He noted that some Latinos and Asians are more reluctant to seek help because of a stronger stigma against therapy in their cultures.
Three years ago, as the coordinator of the marriage, family and child counseling program at the University of San Francisco, Gerrard started a similar program in 15 Catholic elementary schools that is still operating. The first formal evaluation of that program will be conducted in June.
He hopes to expand the program in the Garvey district by eventually supplying up to four interns for each of the district’s schools.
If results of an evaluation this summer are favorable, counseling students would provide therapy on a 10-month contract with the program, Gerrard said. Most of the students would be working toward the 3,000 hours of practical training required for state licenses in marriage, family and child counseling.
The district would help by overseeing the interns’ performance.
“Our dream is to provide such quality of supervision as to draw interns from other universities,” Soriano said.
Marshall Principal Marilyn Malmquist said she is “super pleased” with the program.
Some parents of the 10 to 15 students she recommends for professional counseling each year never seek help, but families are faithful about keeping their appointments with Bruce, she said. “They’re familiar and comfortable (meeting the counselor) in the school. It’s far less threatening,” she said.
Bruce said he has been gratified by the rapport he has been able to establish with the children because he is working in their environment.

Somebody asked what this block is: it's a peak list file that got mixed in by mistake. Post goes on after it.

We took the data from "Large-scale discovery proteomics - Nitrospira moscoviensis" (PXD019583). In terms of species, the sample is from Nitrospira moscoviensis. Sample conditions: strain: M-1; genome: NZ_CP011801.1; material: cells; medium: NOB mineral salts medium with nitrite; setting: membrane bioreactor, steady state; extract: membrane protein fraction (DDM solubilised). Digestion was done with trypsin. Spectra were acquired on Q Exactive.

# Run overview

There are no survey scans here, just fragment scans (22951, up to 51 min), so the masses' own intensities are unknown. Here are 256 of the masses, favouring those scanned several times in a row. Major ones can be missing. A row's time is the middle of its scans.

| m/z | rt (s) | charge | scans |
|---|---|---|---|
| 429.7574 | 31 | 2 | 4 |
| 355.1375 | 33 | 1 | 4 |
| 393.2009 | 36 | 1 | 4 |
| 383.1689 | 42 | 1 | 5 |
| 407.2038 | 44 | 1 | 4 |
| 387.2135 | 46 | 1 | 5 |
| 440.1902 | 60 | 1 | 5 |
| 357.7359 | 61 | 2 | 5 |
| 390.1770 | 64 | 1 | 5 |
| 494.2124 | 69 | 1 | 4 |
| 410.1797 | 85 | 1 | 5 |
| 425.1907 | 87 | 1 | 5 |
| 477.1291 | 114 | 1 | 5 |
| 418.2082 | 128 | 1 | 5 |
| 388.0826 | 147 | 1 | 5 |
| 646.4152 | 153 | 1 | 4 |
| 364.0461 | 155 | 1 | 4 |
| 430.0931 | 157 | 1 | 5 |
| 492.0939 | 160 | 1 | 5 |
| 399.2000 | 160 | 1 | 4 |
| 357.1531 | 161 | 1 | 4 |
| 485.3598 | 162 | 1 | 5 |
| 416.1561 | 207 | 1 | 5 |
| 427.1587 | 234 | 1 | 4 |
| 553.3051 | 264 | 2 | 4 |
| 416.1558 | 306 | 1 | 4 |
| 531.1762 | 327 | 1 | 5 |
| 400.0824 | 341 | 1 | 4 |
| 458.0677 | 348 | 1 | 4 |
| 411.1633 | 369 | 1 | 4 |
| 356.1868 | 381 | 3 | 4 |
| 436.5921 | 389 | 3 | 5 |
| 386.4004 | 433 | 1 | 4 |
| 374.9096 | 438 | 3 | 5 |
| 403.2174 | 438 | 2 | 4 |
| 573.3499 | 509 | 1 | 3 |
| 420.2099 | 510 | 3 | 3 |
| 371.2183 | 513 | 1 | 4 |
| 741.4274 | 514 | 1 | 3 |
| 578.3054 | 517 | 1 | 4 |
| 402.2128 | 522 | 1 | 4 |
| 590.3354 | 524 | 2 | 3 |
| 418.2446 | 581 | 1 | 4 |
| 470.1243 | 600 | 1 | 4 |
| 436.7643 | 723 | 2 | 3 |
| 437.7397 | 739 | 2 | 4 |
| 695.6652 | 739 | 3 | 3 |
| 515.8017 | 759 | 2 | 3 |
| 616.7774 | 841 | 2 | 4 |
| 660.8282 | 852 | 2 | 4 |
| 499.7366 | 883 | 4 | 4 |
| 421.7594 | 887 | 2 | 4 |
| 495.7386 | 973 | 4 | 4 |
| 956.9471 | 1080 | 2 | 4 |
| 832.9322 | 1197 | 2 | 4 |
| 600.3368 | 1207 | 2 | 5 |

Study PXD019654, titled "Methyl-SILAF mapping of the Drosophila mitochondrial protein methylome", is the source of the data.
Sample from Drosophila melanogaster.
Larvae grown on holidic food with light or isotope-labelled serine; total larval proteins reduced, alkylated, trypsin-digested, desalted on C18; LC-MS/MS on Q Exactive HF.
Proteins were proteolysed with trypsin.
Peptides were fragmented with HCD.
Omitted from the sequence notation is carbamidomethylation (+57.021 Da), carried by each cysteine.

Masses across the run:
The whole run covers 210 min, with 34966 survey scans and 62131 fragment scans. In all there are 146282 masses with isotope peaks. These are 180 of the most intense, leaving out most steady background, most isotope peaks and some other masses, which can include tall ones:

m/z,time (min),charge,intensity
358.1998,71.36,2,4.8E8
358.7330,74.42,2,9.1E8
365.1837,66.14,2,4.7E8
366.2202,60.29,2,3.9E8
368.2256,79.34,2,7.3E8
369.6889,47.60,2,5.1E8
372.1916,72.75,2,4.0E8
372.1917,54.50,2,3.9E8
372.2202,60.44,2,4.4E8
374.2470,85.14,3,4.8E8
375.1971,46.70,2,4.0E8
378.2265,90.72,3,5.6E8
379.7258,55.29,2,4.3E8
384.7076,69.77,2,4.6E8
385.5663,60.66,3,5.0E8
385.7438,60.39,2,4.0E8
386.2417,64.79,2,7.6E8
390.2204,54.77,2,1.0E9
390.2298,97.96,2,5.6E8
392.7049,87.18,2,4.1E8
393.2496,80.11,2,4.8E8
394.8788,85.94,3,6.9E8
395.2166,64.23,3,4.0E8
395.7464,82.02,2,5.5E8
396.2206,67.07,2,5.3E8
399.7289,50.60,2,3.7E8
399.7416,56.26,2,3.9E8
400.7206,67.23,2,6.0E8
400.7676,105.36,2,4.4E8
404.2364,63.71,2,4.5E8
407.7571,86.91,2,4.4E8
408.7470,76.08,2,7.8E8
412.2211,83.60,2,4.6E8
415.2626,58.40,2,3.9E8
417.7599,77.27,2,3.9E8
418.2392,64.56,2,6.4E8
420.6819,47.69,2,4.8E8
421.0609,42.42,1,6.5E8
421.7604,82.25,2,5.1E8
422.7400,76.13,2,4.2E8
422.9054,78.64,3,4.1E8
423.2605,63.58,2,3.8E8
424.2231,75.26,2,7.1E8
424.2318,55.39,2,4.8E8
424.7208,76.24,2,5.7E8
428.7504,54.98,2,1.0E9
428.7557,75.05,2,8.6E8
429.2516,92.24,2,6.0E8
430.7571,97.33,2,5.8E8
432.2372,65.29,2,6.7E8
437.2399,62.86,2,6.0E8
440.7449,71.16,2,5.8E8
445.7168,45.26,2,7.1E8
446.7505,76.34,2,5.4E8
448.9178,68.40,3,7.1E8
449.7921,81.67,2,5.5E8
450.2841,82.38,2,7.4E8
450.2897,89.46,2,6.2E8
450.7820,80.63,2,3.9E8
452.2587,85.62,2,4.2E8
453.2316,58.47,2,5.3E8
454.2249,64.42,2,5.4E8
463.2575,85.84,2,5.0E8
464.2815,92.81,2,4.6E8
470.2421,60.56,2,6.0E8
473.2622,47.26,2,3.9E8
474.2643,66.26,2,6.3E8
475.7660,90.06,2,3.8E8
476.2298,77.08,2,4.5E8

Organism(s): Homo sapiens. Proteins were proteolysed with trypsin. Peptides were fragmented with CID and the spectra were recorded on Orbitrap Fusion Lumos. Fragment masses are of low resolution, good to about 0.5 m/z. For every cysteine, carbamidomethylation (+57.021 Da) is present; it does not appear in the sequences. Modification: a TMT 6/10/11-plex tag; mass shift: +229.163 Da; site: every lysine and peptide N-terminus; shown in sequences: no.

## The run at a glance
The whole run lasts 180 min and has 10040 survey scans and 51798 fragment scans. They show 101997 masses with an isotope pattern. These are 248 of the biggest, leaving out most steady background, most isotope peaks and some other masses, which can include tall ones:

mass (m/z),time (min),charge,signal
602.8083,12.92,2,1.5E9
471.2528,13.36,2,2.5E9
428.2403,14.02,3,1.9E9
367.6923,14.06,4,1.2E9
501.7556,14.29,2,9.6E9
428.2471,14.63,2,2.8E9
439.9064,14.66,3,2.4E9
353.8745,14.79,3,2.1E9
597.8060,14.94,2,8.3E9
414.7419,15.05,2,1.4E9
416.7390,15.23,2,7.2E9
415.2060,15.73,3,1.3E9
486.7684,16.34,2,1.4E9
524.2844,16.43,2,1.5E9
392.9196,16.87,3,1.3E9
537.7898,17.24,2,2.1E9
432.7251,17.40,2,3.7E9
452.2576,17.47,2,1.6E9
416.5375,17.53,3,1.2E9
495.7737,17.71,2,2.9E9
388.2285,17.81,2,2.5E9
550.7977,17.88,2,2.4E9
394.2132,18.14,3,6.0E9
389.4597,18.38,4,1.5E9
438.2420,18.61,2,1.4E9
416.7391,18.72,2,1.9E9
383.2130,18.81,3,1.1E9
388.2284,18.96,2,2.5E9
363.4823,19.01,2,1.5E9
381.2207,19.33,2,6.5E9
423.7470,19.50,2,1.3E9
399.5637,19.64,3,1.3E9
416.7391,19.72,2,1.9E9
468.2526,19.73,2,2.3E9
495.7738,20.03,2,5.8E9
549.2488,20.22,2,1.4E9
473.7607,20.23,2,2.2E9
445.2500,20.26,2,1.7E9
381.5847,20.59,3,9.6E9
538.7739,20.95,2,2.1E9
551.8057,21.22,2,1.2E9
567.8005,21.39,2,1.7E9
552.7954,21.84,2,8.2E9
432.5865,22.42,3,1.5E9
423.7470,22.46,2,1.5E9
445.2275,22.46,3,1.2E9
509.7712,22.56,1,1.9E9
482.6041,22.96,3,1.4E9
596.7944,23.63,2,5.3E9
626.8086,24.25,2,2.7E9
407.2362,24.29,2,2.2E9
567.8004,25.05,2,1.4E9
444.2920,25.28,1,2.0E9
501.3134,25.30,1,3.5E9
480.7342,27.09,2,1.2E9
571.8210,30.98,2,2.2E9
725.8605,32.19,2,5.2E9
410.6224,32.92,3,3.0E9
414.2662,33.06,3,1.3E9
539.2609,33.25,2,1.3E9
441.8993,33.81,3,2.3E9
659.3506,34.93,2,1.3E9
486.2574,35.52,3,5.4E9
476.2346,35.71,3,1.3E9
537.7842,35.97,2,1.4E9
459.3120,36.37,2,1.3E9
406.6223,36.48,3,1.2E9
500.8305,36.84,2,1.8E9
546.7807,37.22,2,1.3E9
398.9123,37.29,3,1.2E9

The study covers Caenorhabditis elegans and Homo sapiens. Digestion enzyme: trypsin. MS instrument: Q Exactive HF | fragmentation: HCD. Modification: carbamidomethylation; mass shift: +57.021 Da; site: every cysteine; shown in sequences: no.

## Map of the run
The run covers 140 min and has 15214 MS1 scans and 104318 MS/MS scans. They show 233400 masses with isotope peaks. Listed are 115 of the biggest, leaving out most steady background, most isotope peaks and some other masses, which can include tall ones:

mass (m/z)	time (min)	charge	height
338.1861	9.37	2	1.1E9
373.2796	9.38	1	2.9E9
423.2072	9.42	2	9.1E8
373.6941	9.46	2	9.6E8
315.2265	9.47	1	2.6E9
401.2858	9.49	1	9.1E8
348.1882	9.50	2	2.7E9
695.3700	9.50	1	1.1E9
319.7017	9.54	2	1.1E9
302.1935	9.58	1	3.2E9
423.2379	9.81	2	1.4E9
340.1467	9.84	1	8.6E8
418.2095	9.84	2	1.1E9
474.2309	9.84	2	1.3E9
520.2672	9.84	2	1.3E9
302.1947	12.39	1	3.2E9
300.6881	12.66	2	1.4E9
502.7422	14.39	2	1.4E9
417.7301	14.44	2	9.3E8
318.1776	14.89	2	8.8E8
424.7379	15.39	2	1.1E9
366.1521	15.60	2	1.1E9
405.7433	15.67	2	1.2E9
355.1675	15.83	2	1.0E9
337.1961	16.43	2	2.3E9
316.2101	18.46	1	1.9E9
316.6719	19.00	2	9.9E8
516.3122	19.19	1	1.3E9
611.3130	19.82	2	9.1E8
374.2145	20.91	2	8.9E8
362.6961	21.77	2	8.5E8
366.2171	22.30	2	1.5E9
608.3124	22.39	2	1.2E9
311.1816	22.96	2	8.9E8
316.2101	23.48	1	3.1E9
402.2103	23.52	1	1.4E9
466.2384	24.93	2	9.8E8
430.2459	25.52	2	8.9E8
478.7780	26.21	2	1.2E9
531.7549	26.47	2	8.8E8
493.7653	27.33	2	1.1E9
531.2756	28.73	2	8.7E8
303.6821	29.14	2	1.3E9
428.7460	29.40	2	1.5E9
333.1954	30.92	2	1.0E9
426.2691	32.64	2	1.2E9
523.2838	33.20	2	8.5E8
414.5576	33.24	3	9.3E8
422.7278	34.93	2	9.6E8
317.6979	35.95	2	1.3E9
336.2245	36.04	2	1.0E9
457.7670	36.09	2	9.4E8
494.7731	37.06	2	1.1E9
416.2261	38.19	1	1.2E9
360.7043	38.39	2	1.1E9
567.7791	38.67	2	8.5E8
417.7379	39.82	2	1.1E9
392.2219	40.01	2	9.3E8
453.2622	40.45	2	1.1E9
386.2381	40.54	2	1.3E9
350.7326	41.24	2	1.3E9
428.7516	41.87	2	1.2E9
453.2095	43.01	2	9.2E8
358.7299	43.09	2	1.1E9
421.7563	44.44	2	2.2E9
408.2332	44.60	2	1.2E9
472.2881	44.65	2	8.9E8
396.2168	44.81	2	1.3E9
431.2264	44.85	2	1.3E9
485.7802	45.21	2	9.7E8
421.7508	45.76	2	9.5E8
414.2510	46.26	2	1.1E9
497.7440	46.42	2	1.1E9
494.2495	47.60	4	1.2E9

“We’ve sat on the jungle gyms and talked. They’re much more open and realistic here than in a clinic, where they’re afraid of saying the wrong thing,” he said.
“I have kids that don’t like to write that write me their life stories,” said Bruce, who asks some children to draw if they can’t verbalize their feelings.
“They say there is nothing wrong in their lives, but they use blacks and very harsh colors,” he said.
Counseling students have also been assigned to the district’s two junior high schools.
Deeply Rooted Problems
“Parents think it’s up to the schools to worry about grades and make sure (the children) do what they’re supposed to do,” said Salome Dineros who interns at Garvey Intermediate School in Rosemead.
After 15 weeks of counseling, Dineros, who is also the coordinator of the college’s guidance clinic, has convinced two 13-year-olds that they ought to quit skipping school. She is now working on persuading them to improve their grades.
The parents of both youths had been separated.
“When something’s happening in the home, the kids take it out on academics to get attention,” Dineros said.
“The children’s problems are deeply rooted in the family problem,” echoed intern Phyllis Davidson, who counsels two boys disinterested in school work at Monterey Vista Elementary School in Monterey Park.
The single mothers of the 6-year-old and 9-year-old students have been in and out of jail for drug abuse, she said.
“Both (families) said they didn’t want to come back at first, but now the children are eager to see me,” she said.